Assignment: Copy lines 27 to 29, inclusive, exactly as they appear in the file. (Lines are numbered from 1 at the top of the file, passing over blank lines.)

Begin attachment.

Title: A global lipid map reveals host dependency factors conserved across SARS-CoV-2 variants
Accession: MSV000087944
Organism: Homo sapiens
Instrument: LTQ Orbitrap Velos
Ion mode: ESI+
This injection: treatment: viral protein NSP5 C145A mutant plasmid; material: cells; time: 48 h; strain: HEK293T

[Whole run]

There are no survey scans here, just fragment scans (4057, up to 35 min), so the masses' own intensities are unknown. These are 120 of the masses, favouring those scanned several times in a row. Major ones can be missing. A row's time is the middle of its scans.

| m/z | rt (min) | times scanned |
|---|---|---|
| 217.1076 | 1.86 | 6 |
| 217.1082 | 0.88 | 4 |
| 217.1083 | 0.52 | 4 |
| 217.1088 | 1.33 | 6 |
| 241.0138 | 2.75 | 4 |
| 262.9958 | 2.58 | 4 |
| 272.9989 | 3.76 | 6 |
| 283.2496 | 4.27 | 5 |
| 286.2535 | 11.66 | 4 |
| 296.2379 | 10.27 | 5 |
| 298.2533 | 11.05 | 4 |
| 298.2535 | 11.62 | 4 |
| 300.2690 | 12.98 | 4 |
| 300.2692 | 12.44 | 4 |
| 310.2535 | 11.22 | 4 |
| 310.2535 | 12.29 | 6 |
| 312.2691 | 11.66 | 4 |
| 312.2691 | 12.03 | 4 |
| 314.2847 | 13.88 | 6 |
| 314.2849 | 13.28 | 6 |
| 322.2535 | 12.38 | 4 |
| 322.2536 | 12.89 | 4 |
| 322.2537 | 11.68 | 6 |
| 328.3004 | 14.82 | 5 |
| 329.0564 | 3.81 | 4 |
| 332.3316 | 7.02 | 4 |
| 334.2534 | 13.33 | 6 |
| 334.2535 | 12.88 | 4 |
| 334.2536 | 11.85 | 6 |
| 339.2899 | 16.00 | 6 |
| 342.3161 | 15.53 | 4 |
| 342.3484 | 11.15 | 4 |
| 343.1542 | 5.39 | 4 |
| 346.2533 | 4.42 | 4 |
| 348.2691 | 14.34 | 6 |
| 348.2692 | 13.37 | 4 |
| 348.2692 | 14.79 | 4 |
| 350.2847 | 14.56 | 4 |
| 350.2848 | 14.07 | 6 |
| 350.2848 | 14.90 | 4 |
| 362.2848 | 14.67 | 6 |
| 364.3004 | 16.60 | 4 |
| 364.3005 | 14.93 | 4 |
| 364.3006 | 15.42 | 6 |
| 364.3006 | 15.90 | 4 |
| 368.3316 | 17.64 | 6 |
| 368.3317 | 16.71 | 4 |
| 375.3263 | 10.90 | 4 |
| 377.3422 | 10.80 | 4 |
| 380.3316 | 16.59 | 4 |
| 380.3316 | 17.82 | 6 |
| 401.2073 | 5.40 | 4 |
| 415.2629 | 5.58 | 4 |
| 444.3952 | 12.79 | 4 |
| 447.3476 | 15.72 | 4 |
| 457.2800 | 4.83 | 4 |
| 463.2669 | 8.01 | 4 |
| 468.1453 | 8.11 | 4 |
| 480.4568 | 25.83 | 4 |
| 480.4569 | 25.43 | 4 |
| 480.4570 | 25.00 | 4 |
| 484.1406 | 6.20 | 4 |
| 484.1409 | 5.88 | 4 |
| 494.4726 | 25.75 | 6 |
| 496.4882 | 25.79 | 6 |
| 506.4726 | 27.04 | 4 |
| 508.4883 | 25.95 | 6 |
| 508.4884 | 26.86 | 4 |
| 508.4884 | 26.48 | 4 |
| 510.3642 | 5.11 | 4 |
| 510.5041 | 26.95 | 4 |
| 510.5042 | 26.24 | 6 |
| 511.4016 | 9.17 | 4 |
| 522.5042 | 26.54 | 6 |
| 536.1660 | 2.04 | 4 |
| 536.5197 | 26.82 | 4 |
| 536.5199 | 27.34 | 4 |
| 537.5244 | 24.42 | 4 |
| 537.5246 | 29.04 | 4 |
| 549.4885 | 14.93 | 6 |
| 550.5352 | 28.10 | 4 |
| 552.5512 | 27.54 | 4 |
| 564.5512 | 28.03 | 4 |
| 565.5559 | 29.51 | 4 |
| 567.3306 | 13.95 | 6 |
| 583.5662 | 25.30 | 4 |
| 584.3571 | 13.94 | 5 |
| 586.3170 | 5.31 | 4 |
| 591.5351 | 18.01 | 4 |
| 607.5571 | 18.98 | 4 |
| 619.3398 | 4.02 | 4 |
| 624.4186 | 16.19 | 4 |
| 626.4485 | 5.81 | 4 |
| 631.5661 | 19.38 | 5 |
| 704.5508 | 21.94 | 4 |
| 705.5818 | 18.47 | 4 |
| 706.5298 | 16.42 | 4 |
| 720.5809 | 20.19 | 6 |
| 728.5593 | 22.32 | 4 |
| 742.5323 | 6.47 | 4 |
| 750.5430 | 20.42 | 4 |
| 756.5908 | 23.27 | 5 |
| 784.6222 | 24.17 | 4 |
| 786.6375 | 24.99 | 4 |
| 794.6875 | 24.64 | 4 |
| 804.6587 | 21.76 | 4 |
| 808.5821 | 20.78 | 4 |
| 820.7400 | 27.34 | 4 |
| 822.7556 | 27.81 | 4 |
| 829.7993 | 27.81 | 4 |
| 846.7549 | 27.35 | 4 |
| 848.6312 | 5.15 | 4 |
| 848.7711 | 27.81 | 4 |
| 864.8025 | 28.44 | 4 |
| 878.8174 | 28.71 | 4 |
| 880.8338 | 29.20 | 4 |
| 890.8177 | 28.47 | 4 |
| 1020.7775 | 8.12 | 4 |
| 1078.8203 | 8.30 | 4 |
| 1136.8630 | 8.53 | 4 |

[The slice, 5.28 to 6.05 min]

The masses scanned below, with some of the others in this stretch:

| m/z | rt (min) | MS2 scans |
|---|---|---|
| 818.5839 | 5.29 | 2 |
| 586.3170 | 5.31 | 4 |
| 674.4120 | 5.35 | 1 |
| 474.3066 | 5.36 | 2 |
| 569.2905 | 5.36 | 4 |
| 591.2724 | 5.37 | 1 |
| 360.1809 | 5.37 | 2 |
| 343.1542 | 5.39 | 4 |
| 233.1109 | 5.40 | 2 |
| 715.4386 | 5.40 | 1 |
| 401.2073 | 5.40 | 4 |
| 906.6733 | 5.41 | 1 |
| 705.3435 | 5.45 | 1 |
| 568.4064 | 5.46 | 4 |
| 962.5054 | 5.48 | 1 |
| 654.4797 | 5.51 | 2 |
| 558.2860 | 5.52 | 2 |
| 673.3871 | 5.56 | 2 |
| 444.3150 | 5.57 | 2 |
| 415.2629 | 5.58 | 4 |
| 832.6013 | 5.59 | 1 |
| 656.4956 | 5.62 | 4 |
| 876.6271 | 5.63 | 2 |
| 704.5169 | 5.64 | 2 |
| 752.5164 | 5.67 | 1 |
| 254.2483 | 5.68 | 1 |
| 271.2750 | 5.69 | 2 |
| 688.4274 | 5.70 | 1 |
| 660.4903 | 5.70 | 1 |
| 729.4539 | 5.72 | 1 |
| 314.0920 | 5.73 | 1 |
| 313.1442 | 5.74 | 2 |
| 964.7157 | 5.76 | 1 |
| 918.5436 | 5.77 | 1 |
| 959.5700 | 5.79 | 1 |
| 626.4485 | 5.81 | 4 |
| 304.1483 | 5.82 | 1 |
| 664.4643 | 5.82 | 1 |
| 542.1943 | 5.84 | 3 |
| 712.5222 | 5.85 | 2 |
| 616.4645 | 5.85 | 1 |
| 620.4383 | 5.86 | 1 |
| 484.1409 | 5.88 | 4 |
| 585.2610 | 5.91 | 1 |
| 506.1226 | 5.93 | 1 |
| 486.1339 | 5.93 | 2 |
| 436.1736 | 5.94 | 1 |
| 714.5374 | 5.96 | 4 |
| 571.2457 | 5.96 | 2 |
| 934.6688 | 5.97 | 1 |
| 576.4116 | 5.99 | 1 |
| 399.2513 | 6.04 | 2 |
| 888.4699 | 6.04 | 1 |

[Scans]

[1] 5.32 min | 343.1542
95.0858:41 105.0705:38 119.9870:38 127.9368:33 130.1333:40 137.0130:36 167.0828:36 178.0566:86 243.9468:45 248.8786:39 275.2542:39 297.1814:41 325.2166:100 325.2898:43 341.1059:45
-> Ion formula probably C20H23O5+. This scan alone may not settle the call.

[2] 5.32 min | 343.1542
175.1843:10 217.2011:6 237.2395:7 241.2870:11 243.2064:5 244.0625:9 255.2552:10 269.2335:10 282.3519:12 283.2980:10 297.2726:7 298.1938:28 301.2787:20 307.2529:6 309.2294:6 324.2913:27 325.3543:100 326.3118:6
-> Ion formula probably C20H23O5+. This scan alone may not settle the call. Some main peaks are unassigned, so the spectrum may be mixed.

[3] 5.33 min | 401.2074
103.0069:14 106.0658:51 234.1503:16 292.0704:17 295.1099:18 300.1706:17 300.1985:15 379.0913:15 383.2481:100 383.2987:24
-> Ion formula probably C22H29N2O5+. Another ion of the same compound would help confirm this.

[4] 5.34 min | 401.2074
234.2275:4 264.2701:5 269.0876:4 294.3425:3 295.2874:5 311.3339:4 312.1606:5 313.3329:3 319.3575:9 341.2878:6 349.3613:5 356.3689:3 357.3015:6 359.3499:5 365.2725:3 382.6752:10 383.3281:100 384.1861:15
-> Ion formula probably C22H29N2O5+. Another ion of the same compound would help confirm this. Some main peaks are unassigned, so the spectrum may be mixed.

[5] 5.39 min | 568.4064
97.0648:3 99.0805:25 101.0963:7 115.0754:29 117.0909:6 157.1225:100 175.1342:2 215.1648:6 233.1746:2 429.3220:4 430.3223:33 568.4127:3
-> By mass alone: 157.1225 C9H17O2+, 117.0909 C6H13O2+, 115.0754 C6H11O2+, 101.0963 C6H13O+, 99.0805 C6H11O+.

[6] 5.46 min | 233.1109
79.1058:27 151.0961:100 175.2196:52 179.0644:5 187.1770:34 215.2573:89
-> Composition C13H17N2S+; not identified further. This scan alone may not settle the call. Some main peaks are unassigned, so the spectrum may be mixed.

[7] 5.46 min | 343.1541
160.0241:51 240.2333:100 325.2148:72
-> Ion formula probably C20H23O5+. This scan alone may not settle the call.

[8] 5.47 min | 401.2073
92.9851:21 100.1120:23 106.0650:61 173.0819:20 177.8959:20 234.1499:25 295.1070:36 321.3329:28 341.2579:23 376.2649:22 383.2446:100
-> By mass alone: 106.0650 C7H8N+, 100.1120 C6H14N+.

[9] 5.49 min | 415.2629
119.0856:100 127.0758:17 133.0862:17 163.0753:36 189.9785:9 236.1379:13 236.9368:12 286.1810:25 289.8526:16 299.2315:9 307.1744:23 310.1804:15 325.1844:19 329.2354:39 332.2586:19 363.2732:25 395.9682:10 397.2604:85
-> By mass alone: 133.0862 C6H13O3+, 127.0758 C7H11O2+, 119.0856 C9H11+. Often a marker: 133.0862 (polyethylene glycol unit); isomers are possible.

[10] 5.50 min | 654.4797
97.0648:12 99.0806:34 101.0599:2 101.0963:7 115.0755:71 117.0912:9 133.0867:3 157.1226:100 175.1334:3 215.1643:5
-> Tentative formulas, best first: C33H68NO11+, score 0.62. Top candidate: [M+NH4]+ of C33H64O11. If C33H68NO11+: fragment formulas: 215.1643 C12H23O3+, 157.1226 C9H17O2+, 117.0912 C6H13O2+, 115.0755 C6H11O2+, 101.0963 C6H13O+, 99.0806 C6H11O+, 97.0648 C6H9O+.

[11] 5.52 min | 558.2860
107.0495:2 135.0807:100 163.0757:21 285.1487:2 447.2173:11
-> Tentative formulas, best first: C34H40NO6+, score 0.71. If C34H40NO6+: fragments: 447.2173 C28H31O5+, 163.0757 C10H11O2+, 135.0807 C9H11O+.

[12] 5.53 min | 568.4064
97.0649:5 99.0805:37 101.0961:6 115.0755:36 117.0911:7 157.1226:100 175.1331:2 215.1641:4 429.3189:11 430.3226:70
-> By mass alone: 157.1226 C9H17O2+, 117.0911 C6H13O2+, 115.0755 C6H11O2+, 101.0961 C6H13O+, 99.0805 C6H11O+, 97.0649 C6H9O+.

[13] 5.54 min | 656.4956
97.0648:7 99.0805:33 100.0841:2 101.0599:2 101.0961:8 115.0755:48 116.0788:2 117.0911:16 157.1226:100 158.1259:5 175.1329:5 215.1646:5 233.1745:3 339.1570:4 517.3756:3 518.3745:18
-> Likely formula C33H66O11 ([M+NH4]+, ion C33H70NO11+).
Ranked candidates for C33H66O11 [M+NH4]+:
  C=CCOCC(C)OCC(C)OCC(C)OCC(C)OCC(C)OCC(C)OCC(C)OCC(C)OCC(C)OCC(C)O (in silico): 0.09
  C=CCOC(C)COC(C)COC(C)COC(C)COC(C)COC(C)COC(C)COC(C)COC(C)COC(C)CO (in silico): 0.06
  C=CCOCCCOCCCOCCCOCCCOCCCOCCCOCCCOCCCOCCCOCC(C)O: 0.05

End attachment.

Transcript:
| 312.2691 | 11.66 | 4 |
| 312.2691 | 12.03 | 4 |
| 314.2847 | 13.88 | 6 |